I decide that we need to rent a scooter for a day and see some of the beaches near Yogyakarta. After-all, you can’t come to an island and not see a beach or two. I’ve been hesitant about renting a scooter so far on this trip because Paul is not a motorcyclist and has never shown any real interest in jumping on the back of my motorbike at home. But I think I would be disappointed if we didn’t spend a day scooting around. And the guesthouse we are staying at organises scooter hire for 50,000IDR ($AU5) a day. So why not.
We are only about 5km into our adventure when trouble strikes. I hit an uneven patch of road and hear the unmistakable sound of a flat rear tyre. It’s not a good start to the day but, fortunately, there is always someone around who has a little tyre repair shop. All you need to do is look for a sign that says tambal ban. So Paul jumps off to walk as I ride back through the village (fortunately we are in a village) to find such a sign.
Watching the man repair our tyre is an interesting experience of itself. There are no glue patches here. Just good old fashioned Indonesian ingenuity. The guy takes the tyre out and uses a bucket to find the hole. Then he sticks a match stick through the hole to mark it while he checks the tyre for the cause of the puncture. To patch the hole the guy selects a small piece of rubber from a pile on a table and then uses this contraption to weld the new rubber to the old. It’s fascinating and takes all of a quarter hour for him to complete the repair. Cost: 7,000IDR ($AU0.70).
Disaster averted we set off south again looking for some beaches. Our first stop is Pantai Samas. It’s a long black sand beach with huge waves crashing in rows to the beach. There’s a high drop at the edge of the beach just before the water and we can see from the way the fishing boats are anchored that the water must come up over this edge when the tide is high.
The colourful fishing boats look small compared with the epic waves in the ocean and I can only imagine how brave the men who work them must be.
After a short walk along the gusty beach we ride a few kilometers west to Pantai Goa Cemara. This popular-looking beach is guarded by shady trees that protect visitors from the searing sun. It’s a black sand beach too, being on the same stretch of coast as Pantai Samas. Fishing boats line the waterfront and fishermen mend nets in the little village area about 50m from the sea shore. There are lots of local tourists here taking selfies and relaxing in the shade. You cannot swim at the beach because the rips are too strong and the waves dump heavily into the sand. But it is lovely and cool away from the city with a strong wind blowing.
We decide to head East towards Pantai Parangtritis, which is the famous tourist beach of Yogyakarta. While we have been told by people that it is not worth visiting due to the black sand, we have plenty of white sand beaches at home so black sand is something different. And, besides, Paul’s backside is numb and his thigh muscles sore from gripping the bike (a reflection on my riding perhaps?) so I don’t want to go too far further east in search of white sand.
Pantai Parangtritis is actually quite a cool place to visit. It has a huge sign announcing our arrival.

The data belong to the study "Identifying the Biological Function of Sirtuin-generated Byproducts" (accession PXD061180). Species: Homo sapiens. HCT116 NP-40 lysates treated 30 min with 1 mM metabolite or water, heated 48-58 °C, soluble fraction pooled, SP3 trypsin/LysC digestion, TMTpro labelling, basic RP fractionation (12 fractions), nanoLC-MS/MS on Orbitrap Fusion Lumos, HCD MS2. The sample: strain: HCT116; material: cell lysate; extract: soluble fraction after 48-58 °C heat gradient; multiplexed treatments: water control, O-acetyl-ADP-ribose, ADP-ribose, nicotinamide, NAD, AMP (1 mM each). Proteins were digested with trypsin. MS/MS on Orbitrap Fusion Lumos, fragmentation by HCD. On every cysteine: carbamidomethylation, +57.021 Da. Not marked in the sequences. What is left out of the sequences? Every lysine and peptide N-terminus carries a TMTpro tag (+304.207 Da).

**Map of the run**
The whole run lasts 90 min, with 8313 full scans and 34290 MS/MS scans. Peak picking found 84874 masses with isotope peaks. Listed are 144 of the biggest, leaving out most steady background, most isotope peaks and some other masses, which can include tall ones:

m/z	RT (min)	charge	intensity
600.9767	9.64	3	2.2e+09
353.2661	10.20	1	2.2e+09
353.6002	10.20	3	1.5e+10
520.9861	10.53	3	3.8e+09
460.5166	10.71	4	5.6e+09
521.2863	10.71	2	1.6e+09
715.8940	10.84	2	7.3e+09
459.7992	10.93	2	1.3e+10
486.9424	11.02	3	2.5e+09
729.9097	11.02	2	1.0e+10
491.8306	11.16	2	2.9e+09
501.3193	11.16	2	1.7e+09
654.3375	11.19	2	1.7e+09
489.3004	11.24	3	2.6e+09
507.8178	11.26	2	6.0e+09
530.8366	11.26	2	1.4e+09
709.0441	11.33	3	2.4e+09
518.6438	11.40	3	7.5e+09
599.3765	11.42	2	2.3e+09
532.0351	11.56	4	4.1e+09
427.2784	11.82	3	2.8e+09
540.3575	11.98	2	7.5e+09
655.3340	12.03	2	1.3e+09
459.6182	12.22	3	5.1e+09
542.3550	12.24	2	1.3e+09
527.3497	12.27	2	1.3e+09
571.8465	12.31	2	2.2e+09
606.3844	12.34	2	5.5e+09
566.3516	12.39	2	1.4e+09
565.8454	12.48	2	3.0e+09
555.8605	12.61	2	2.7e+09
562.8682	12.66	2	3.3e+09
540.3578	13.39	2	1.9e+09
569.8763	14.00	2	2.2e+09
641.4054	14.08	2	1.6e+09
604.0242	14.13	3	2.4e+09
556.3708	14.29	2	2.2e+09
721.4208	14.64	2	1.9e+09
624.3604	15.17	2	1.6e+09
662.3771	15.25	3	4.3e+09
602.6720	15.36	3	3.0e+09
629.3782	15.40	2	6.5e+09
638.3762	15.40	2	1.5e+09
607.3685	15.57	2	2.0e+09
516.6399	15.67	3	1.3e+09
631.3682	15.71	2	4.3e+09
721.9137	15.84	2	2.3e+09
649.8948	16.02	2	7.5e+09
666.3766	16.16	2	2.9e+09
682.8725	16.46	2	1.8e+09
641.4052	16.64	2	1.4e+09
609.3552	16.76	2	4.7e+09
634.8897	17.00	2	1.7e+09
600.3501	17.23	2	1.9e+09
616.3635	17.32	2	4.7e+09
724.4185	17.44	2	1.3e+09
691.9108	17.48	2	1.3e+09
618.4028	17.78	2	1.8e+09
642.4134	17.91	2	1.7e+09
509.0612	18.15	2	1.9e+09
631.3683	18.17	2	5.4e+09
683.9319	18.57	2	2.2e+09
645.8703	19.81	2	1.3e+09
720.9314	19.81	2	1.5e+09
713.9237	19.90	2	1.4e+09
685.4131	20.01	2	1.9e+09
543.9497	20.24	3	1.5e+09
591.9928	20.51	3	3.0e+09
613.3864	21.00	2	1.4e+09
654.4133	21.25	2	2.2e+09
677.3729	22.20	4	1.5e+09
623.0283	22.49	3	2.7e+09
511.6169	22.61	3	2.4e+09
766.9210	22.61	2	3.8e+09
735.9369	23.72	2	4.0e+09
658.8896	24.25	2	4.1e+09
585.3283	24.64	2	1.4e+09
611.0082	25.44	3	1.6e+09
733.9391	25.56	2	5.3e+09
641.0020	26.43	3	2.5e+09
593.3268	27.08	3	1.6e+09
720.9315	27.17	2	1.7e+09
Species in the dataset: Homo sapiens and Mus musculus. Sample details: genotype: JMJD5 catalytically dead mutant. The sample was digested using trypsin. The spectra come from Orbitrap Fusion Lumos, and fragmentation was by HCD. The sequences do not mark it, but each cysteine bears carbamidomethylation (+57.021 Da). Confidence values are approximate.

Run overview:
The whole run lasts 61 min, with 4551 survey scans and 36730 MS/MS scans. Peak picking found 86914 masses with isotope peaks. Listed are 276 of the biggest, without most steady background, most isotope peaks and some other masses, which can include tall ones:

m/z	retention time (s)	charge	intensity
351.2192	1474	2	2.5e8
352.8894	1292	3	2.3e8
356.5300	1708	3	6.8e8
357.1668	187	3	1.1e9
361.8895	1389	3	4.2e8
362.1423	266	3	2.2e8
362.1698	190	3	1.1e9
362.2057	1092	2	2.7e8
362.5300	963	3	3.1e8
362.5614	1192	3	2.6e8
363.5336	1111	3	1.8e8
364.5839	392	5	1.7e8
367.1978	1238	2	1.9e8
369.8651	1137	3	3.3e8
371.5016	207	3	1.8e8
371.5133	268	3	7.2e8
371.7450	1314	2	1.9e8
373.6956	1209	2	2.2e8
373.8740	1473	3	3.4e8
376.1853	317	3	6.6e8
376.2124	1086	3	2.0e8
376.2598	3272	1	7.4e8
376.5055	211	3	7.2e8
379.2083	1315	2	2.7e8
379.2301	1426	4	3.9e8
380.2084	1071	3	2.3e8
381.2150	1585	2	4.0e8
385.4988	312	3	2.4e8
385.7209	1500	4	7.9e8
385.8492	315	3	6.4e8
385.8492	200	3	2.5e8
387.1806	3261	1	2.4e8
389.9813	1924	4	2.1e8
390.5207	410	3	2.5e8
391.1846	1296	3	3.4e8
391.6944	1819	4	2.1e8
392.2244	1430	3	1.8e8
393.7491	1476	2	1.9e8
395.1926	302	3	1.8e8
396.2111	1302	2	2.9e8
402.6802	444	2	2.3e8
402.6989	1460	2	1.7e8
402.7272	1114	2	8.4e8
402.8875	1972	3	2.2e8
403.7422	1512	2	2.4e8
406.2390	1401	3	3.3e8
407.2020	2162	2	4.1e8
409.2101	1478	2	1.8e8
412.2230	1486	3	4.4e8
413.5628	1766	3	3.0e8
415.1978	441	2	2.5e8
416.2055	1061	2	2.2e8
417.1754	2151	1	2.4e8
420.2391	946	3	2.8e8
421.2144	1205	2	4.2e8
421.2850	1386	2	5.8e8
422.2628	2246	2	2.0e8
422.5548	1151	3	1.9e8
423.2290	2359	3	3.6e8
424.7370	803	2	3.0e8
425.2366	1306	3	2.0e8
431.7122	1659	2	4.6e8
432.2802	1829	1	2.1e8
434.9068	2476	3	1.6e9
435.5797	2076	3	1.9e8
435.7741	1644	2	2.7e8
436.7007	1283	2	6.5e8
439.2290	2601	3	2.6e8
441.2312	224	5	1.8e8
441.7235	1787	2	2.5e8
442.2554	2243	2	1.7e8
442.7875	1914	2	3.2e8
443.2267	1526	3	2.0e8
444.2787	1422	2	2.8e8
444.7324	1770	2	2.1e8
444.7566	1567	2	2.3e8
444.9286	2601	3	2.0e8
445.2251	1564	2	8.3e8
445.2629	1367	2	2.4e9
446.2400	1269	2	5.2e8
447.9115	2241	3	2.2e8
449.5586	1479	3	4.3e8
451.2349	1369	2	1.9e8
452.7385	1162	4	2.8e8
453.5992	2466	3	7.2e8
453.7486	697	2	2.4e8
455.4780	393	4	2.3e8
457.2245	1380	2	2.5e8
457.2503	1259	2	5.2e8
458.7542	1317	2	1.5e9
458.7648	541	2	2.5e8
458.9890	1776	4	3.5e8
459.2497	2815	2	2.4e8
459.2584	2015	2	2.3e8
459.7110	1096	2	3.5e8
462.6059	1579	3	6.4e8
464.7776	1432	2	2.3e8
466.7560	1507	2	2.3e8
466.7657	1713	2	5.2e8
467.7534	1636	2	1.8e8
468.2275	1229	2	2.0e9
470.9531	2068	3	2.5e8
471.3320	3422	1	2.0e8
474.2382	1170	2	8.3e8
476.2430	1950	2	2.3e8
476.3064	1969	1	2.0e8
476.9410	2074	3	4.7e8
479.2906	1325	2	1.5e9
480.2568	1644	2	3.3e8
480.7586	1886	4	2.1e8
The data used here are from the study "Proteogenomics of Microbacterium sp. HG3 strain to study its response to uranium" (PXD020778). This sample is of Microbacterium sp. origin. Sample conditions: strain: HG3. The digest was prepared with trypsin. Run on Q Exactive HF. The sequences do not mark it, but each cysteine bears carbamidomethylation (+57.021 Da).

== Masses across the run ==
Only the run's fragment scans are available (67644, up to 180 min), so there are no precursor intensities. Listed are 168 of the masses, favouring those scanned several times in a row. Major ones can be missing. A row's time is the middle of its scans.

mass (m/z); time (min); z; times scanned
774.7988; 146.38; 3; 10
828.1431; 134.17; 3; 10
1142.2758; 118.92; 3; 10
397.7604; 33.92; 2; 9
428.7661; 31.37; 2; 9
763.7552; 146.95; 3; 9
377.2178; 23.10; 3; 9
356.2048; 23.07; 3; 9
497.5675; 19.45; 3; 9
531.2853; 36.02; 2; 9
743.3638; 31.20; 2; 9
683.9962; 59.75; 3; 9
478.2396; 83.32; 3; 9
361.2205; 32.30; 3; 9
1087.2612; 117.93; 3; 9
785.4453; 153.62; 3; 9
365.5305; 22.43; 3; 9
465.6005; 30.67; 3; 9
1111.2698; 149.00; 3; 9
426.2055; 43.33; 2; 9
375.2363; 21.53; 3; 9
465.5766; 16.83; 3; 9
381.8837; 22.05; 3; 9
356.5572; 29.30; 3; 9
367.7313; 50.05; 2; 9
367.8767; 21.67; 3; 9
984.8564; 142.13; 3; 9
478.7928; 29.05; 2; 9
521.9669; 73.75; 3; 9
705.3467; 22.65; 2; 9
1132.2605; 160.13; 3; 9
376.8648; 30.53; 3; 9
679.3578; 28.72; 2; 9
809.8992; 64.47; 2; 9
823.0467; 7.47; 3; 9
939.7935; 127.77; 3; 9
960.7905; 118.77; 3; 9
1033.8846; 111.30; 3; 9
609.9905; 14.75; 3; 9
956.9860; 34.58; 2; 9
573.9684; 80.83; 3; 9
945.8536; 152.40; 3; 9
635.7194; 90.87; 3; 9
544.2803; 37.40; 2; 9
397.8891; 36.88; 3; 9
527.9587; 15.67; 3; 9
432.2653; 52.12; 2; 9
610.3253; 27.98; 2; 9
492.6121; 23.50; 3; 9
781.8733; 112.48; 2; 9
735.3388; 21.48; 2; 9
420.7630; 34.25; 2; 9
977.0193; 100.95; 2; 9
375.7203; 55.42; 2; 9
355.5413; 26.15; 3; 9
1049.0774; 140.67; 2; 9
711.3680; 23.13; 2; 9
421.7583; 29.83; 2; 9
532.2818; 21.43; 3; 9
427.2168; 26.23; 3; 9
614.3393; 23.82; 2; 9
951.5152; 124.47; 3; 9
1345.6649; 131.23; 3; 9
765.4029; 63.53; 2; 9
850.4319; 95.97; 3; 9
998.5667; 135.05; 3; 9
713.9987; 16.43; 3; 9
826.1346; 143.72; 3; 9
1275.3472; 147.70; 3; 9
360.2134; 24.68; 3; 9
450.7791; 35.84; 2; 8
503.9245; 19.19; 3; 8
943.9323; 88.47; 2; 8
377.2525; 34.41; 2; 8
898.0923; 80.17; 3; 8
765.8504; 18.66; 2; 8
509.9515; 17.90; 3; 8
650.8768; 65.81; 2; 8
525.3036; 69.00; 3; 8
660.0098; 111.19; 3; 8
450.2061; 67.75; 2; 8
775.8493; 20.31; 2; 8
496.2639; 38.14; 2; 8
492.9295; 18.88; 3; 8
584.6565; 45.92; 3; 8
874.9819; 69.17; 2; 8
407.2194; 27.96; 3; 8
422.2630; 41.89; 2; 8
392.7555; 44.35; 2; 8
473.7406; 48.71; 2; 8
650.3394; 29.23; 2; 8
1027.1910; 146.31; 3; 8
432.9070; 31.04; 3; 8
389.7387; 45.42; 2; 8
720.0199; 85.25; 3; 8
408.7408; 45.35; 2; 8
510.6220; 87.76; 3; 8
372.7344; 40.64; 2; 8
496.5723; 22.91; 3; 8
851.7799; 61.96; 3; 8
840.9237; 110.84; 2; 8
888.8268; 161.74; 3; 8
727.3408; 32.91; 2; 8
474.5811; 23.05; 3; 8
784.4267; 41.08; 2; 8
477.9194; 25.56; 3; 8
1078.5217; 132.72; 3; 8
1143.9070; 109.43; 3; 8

You can rent a quad bike for 5,000IDR ($AU5) for a small or 10,000IDR ($AU10) for a large bike for 25 minutes. We don’t play on the quad bikes but they do make an interesting addition to the beachscape.
You can also take a pony cart ride along the beach if you are so inclined.
Or simply rent an umbrella and carpet to relax on. These beach umbrellas won’t blow away either because they flimsy plastic pole has been replaced with a thick heavy log that the lady renting the umbrella has to work hard to dig deep into the sand.
Instead of renting a quad bike, horse or umbrella we take a walk down the beach towards the cliffs at it’s eastern boundary. It’s a lovely place to take a stroll and I could definitely see myself doing some running here if time allowed.
As we walk, we take in the small details of this beach. Like the patterns the water leaves on the sand.
The way the crabs leave tracks in the sand.
And I use my new macro phone camera lens to capture the coloured granules that make up the apparently black sand on the beach.
We stay at the beach for an hour or two before getting back on the scooter to ride home. I take a scenic route through the mountains, much to the disappointment of Paul’s backside and thigh muscles. This is what I love doing here in Indonesia the most: riding on the quiet mountain and country roads.
It’s peaceful compared with the noisy cities and there’s a different pace of life. Men use small old petrol powered saws to mill timber by the roadside. They carry firewood on their backs to fuel the kitchen stove. Women work in the rice fields, their backs bent as they plant the seedlings that will become food. It’s hard physical labour and I can see why the average life expectancy here in Indonesia is only 70 years; not the 82 years that we expect to live in Australia.
Then the traffic increases and we are back in Yogyakarta again. It’s amazing how one minute you can be cruising along and then next it’s all action stations and concentration. We find our guesthouse easily and without incident, drop off the scooter and head out for our nightly walk to the (legitimate) massage place and Nanamia where we ate last night. I can report that the spaghetti bolognaise is as delicious as the sandwich was.